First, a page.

Webcast: Shareholder Litigation Developments and Trends

March 11, 2019

Shareholder lawsuits are not only complicated to litigate, but due to the high financial stakes, these actions can be among the most threatening to a company and its directors and officers. It has been over twenty years since Congress enacted the Private Securities Litigation Reform Act of 1995, and since that time, private actions under the federal securities laws have continued to be filed at a steady pace. Over the last decade, the U.S. Supreme Court and the state supreme courts have issued multiple decisions impacting the way shareholder actions are litigated and decided. This One-Hour Briefing highlights recent developments and trends in this constantly evolving and complex area of the law.

Faculty discuss:

  • Shareholder actions filing and settlement trends
  • Shareholder actions arising out of the #MeToo movement and claims of sexual harassment by senior executives
  • Potential implications of future Supreme Court decisions in securities cases

View Slides (PDF)



PANELISTS:

Jennifer L. Conn is a partner in the New York office of Gibson, Dunn & Crutcher.  Ms. Conn is co-editor of PLI’s Securities Litigation: A Practitioner’s Guide, Second Edition. She has extensive experience in a wide range of complex commercial litigation matters, including those involving securities, accounting malpractice, antitrust, contracts, insurance and information technology. Ms. Conn is also a member of Gibson Dunn’s General Commercial Litigation, Securities Litigation, Appellate, and Privacy, Cybersecurity and Consumer Protection Practice Groups.

Marshall R. King is a partner in the New York office of Gibson, Dunn & Crutcher. Mr. King is co-author of PLI’s Securities Litigation: A Practitioner’s Guide, Second Edition.  He has extensive experience in commercial and business litigation matters, with particular focus on securities litigation and disputes arising out of acquisitions. Mr. King is also a member of Gibson Dunn’s Securities Litigation, Class Actions, International Arbitration, Litigation, Media, Entertainment and Technology and Transnational Litigation Practice Groups.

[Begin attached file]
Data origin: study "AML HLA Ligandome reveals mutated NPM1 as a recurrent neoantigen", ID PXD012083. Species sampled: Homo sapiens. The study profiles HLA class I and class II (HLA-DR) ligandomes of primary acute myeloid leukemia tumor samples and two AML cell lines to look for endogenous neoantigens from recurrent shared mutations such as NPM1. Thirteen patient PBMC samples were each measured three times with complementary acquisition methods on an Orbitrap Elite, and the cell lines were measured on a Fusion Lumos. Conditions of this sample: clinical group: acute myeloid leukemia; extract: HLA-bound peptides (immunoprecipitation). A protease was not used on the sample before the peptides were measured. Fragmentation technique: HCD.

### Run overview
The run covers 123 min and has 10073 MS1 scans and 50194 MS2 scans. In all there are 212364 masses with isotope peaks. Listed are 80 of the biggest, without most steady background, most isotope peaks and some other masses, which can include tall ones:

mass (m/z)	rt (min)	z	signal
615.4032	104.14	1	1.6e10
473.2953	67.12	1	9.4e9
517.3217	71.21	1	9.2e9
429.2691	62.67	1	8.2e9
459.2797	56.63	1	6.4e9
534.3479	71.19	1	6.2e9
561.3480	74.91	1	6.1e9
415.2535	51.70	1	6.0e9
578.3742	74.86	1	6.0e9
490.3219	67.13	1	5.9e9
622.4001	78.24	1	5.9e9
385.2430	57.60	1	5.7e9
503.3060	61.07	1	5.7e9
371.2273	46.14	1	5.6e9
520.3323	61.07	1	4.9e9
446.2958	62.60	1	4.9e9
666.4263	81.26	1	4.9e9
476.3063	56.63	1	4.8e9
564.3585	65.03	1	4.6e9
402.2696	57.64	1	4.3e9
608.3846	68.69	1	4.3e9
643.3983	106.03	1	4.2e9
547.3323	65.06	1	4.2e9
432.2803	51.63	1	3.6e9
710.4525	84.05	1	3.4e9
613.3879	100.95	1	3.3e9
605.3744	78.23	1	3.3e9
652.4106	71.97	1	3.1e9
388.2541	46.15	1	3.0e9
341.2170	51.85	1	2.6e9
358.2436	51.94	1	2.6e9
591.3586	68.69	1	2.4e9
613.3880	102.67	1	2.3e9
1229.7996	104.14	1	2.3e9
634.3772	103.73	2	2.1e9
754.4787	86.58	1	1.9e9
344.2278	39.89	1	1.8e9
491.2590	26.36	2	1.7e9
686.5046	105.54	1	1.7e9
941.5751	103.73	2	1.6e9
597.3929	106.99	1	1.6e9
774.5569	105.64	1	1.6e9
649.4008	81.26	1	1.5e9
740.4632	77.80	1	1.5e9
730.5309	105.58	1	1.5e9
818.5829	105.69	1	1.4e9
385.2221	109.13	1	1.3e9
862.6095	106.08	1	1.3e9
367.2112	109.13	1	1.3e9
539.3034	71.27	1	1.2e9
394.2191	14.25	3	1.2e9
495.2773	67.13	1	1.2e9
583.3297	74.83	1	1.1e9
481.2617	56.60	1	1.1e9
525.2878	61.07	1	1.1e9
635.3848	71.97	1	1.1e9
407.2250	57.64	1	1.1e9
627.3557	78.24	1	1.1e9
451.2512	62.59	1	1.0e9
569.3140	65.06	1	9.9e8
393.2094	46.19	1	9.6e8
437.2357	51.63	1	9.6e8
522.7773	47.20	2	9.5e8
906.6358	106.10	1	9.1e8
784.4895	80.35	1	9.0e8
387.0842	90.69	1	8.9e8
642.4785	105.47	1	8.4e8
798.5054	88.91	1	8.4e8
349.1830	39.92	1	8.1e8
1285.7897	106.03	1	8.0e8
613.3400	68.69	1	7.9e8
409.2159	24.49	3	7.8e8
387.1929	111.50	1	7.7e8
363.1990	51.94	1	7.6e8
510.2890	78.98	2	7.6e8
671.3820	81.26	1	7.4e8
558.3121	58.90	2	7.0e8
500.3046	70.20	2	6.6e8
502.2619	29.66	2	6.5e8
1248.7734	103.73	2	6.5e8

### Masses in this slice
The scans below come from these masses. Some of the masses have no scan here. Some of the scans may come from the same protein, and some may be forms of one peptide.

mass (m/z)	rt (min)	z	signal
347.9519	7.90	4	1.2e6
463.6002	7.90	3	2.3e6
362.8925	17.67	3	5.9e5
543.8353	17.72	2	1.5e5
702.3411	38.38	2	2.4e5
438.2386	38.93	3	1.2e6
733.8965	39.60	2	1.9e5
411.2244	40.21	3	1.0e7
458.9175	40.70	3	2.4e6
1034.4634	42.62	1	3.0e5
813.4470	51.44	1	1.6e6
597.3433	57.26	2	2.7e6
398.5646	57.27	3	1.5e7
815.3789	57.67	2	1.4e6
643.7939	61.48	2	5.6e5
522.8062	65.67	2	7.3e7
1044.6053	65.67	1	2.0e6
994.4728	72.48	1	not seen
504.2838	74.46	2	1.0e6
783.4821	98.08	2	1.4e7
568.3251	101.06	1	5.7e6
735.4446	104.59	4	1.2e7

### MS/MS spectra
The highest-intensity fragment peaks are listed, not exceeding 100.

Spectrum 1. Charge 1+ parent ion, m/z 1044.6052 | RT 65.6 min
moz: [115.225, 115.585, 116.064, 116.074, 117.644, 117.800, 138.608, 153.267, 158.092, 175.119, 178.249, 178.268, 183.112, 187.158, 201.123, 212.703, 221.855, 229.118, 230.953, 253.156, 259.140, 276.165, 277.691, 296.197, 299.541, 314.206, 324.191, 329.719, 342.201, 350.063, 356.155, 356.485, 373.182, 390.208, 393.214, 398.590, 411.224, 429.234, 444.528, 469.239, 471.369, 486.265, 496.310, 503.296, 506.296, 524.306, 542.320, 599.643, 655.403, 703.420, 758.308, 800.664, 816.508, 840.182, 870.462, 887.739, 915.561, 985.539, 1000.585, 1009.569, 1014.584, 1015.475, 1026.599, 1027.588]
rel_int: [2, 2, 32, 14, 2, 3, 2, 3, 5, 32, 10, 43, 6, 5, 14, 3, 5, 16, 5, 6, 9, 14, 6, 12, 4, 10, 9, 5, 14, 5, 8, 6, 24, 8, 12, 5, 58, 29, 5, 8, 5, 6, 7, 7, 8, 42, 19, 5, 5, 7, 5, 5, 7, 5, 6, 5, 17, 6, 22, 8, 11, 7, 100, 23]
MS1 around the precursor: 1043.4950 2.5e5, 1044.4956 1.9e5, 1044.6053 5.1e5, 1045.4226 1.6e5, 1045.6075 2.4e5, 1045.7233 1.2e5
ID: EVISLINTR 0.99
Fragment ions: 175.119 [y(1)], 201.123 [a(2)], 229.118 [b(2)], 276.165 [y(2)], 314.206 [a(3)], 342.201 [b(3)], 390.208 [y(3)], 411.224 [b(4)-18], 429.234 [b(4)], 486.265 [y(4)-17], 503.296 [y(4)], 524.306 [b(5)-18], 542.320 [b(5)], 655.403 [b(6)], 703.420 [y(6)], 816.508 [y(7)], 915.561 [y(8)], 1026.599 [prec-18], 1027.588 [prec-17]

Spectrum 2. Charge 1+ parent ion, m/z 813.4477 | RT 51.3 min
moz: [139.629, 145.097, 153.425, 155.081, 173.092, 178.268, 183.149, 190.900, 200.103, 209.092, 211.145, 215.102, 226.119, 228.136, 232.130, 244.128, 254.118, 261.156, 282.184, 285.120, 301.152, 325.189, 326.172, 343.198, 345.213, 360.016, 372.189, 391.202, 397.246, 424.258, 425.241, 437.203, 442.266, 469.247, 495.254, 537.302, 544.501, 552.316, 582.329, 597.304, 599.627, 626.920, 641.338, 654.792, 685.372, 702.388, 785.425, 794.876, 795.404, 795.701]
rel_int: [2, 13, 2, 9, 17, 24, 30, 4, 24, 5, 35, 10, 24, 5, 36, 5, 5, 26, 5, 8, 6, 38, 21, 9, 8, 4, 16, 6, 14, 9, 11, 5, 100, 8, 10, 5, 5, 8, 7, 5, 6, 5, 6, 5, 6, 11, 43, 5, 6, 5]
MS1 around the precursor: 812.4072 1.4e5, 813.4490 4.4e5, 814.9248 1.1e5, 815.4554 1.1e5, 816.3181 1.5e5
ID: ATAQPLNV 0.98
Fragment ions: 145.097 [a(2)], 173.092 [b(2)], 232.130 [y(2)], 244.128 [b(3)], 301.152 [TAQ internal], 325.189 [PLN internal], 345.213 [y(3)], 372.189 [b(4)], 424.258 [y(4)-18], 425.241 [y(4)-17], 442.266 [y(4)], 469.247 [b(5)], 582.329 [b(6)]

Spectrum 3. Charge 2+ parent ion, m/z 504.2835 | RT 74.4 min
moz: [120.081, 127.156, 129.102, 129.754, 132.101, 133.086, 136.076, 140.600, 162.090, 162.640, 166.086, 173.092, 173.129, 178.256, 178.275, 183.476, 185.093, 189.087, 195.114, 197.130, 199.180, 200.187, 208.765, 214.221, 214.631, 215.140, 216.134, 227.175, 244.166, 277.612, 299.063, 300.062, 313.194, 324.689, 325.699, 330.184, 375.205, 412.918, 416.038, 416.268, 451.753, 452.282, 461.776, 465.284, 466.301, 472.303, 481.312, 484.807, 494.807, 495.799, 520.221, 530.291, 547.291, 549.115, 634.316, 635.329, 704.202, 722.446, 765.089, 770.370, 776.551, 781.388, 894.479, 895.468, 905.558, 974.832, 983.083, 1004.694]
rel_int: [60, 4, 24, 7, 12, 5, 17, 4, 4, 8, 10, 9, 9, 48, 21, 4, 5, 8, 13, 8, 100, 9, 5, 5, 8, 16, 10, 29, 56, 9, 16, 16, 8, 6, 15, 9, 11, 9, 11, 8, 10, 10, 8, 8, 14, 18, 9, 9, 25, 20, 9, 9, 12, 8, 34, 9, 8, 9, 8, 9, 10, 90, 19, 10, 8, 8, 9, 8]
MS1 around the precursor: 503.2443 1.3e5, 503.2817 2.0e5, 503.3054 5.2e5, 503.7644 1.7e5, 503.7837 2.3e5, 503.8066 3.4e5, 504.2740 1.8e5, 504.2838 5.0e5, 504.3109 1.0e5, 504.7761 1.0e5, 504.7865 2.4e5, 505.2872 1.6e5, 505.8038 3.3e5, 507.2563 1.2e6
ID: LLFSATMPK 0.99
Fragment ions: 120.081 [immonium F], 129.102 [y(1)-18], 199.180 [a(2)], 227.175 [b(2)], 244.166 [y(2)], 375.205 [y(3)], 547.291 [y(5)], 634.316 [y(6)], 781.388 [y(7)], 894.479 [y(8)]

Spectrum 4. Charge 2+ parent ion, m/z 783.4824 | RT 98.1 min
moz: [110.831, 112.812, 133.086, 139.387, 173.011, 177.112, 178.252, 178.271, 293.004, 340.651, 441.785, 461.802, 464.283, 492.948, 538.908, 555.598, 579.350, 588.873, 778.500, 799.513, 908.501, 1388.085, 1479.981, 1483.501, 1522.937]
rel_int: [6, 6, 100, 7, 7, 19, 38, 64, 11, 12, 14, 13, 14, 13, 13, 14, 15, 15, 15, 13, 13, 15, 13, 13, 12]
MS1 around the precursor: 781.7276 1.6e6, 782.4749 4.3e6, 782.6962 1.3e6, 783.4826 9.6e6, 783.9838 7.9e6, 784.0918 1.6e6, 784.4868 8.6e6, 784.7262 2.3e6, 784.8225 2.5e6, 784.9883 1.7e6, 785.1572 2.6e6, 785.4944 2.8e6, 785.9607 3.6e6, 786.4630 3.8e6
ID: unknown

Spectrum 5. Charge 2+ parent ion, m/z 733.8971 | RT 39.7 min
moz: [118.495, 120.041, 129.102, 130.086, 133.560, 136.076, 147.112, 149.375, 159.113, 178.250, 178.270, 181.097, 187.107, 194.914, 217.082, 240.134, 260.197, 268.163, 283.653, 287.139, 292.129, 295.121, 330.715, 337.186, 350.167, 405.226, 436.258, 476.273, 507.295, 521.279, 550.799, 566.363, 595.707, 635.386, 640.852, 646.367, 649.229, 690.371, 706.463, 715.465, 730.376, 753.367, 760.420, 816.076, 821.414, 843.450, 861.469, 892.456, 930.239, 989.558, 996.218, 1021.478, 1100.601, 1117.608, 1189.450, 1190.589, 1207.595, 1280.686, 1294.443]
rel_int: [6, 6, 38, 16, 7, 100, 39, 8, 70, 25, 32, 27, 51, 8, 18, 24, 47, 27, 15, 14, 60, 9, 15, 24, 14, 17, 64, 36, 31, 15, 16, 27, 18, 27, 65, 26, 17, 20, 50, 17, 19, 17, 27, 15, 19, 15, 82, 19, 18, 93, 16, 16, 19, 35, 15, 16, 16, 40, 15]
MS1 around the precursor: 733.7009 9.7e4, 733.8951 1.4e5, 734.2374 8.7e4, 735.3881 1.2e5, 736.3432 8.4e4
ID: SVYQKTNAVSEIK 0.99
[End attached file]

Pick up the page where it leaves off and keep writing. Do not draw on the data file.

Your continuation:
Gabrielle Levin is a partner in the New York office of Gibson, Dunn & Crutcher.  Ms. Levin is co-author of PLI’s Securities Litigation: A Practitioner’s Guide, Second Edition.  Her practice focuses on representing corporate clients in securities, employment, and general litigation matters. She has extensive experience in securities class actions, shareholder derivative litigation, SOX and Dodd-Frank whistleblower litigation, and employment litigation. Ms. Levin is a member of Gibson Dunn’s Securities Litigation Practice, Labor and Employment Practice, and Media, Entertainment and Technology Practice Groups, as well as the Firm’s Diversity Committee.


MCLE INFORMATION: 

This program has been approved for credit in accordance with the requirements of the New York State Continuing Legal Education Board for a maximum of 1.0 credit hour, of which 1.0 credit hour may be applied toward the areas of professional practice requirement. This course is approved for transitional/non-transitional credit.

Attorneys seeking New York credit must obtain an Affirmation Form prior to watching the archived version of this webcast. Please contact Jeanine McKeown (National Training Administrator), at 213-229-7140 or jmckeown@gibsondunn.com to request the MCLE form.

This program has been approved for credit in accordance with the requirements of the Texas State Bar for a maximum of 1.0 credit hour, of which 1.0 credit hour may be applied toward the area of accredited general requirement.

Attorneys seeking Texas credit must obtain an Affirmation Form prior to watching the archived version of this webcast. Please contact Jeanine McKeown (National Training Administrator), at 213-229-7140 or jmckeown@gibsondunn.com to request the MCLE form.

Gibson, Dunn & Crutcher LLP certifies that this activity has been approved for MCLE credit by the State Bar of California in the amount of 1.0 hour.

California attorneys may claim “self-study” credit for viewing the archived version of this webcast.  No certificate of attendance is required for California “self-study” credit.